I also watched some pivotal films of the 1970s like 2001: A Space Odyssey, The Godfather I and II, Midnight Cowboy, Urban Cowboy, Saturday Night Fever, Easy Rider, Bonnie and Clyde, Scarface, Jaws, Chinatown – some of which I liked and some of which made me cringe. I learned to differentiate between movies I “should” watch and movies I wanted to watch. Watching more and more movies from different genres and eras strengthened my appreciation across the board. I started reading “making of” memoirs, actor autobiographies, and film criticism and trivia. I binged on all things cinematic that summer and have never looked back.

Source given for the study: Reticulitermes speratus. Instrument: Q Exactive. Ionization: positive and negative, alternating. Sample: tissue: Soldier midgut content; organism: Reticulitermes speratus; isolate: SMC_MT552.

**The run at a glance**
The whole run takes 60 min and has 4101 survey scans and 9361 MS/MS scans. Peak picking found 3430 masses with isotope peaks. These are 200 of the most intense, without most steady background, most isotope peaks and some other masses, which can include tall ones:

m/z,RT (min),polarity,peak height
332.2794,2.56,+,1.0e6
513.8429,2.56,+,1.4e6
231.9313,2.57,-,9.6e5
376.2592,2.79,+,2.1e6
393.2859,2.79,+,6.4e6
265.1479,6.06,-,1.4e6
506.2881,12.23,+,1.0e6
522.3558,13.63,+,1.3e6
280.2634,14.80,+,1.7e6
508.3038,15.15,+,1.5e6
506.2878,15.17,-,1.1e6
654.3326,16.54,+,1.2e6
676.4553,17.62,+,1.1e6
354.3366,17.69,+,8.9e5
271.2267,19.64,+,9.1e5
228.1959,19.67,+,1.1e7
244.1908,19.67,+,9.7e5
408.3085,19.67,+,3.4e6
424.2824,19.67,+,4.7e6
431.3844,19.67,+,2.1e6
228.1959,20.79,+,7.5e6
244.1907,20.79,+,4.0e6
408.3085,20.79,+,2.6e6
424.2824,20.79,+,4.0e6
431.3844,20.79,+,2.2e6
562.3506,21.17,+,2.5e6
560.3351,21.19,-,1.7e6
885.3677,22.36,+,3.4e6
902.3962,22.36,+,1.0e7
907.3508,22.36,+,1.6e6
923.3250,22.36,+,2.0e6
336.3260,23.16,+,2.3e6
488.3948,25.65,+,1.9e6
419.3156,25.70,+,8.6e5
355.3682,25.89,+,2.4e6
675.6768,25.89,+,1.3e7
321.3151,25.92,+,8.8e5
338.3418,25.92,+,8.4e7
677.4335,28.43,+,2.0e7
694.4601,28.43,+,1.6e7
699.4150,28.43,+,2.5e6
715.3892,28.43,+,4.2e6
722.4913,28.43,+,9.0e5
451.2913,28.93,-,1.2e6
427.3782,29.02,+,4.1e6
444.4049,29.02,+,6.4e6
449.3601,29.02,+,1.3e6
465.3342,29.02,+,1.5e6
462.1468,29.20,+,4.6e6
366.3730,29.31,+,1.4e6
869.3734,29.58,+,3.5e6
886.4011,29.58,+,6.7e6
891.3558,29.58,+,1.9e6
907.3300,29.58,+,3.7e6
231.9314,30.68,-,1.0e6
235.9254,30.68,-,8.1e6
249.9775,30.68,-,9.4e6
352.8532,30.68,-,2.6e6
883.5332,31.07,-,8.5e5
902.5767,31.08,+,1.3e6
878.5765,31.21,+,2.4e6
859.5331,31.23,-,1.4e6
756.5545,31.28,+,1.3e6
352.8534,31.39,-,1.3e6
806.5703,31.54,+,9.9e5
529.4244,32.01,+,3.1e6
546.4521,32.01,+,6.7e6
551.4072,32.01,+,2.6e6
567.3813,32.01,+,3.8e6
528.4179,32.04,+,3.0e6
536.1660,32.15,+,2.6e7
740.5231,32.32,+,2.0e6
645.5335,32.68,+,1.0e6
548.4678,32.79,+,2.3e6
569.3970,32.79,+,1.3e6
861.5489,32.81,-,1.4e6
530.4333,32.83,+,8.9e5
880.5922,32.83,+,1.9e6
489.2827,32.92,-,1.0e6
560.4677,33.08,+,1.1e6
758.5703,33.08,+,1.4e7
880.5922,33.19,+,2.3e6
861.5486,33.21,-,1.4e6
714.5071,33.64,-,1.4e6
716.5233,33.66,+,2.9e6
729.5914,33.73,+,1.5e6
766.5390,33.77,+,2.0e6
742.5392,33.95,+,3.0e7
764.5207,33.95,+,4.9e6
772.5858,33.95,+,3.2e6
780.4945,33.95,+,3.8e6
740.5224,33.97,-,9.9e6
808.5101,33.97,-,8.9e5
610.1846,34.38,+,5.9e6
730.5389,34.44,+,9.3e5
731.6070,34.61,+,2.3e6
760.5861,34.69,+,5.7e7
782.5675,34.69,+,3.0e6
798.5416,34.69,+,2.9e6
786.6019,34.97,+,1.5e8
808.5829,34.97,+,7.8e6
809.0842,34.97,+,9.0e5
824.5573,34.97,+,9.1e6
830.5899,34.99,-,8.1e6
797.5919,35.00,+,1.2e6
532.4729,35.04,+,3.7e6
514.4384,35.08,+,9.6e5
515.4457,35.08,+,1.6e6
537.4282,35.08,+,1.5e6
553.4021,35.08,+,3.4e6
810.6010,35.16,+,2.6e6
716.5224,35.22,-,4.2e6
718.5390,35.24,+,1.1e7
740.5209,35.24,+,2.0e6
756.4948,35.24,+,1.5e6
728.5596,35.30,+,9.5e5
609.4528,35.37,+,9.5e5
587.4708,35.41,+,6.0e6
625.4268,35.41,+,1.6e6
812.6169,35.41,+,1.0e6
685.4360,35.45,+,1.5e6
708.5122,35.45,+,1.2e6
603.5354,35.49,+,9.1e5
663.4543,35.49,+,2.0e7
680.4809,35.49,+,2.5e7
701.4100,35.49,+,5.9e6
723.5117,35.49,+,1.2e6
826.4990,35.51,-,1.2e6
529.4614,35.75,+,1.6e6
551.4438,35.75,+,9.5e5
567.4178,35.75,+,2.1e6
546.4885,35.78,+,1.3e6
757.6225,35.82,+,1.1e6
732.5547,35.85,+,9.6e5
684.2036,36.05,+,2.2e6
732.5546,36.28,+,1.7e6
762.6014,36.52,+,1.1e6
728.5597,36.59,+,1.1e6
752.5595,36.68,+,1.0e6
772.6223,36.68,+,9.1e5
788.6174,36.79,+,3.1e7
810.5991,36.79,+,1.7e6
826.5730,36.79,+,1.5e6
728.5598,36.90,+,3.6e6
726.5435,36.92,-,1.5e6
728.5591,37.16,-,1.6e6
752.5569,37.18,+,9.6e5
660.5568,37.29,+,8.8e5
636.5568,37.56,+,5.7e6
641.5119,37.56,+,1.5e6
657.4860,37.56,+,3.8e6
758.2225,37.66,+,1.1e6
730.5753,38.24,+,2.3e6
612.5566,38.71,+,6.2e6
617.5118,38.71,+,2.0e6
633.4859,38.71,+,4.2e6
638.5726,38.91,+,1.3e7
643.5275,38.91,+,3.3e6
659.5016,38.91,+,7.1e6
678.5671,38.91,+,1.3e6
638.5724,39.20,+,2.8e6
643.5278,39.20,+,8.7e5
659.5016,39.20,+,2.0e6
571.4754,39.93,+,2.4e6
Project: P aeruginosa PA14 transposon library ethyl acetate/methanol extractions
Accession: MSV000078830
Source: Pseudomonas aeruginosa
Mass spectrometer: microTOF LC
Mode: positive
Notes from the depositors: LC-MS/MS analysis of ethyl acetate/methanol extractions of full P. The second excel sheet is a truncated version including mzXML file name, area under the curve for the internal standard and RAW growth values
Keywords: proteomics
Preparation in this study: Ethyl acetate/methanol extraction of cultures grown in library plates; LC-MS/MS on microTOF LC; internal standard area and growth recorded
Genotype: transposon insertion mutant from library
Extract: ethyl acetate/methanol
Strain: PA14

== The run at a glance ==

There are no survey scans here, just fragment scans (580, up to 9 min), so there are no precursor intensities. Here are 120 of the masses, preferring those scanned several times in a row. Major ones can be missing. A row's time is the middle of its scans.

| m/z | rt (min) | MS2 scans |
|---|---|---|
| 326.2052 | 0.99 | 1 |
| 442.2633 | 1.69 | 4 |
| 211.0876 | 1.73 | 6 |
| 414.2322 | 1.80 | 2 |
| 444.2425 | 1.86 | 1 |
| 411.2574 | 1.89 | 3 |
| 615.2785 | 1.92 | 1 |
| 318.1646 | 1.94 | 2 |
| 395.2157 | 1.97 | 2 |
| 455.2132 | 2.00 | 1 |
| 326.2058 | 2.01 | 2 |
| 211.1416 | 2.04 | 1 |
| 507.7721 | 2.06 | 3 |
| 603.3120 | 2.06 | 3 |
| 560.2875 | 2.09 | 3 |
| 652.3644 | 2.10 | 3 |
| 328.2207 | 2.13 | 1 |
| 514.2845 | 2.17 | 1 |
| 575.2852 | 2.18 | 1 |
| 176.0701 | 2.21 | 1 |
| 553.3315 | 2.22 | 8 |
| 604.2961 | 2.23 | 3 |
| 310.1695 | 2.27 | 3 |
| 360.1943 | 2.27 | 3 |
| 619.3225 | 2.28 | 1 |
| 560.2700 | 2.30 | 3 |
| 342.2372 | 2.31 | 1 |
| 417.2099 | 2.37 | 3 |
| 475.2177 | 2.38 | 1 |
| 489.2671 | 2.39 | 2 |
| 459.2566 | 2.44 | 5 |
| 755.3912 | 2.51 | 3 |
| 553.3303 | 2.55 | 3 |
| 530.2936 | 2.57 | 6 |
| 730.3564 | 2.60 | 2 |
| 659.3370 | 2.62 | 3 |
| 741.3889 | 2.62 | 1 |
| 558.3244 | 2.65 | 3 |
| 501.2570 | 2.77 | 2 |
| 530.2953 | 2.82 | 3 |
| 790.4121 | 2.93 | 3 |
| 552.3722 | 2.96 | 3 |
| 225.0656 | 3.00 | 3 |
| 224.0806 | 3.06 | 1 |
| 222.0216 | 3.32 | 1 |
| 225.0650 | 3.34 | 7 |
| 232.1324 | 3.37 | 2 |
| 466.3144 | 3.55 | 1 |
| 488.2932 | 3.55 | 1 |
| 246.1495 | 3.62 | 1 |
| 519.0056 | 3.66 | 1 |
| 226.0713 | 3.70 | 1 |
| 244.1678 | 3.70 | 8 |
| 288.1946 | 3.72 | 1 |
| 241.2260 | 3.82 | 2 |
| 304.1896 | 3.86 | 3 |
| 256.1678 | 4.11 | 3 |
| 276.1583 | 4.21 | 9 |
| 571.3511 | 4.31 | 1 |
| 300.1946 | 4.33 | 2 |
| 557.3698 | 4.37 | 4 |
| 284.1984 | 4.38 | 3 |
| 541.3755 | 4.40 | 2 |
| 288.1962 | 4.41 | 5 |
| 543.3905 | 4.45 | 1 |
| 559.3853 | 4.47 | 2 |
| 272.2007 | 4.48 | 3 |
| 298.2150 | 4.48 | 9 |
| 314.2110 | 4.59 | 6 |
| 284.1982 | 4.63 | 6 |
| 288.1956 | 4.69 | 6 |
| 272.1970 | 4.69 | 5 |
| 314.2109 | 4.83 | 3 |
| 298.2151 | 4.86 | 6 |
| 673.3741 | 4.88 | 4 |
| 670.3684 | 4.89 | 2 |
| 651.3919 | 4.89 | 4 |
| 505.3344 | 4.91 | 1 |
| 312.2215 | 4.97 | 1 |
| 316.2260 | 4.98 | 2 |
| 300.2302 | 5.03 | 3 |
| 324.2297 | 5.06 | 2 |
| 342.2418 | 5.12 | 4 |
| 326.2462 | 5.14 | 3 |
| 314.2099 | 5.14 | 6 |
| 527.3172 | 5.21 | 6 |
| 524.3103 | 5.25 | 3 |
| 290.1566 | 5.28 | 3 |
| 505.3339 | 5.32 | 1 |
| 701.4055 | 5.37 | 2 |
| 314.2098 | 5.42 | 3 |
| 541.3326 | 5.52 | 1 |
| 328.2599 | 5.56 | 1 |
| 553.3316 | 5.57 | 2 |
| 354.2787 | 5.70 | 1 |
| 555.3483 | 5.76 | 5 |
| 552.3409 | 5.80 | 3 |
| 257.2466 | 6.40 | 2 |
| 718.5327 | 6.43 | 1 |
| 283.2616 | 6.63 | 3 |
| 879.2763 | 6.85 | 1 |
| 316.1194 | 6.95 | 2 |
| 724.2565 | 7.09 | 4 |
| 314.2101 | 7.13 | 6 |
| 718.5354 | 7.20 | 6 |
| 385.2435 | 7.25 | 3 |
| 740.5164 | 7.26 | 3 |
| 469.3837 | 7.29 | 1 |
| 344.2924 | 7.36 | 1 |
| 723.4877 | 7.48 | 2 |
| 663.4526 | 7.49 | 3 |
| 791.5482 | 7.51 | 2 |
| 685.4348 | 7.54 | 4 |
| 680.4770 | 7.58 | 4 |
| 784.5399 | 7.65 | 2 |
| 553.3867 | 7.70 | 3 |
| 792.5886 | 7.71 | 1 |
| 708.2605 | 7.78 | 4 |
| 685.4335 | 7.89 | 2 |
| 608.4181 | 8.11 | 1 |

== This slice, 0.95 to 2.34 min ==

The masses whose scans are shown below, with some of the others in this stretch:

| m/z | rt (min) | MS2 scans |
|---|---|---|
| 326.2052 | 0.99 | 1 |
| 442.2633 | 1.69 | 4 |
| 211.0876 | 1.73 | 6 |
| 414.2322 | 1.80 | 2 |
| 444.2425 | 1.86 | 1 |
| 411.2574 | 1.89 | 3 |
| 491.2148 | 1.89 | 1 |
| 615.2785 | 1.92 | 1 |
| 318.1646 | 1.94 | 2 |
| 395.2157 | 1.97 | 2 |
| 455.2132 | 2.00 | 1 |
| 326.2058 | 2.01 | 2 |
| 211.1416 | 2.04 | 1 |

This post wouldn’t be complete without some shout-outs to some others who have contributed to my movie education before and since. I was introduced to a lot of great movies by my parents. For example, they had the good fortune to see Charade on their first date (incidentally at that same small-town theatre where I later worked). It’s a suspenseful romp starring Audrey Hepburn and Cary Grant set in Paris that my folks shared with my sister and me to great nostalgic effect. I grew up on the Oscar-winning My Fair Lady – I could sing all the songs and quote it line by line. I can also remember as a teenager coming home one Halloween night to my parents watching The Birds. I think I groaned and griped about it (“Why do we have to watch this – it’s old and in black and white!”), but it didn’t take long to get sucked into Hitchcock’s strange and terrifying universe. I also remember my parents introducing me to The Graduate in my late teens – still one of my all-time favourite movies (coo coo ca choo, Anne Bancroft).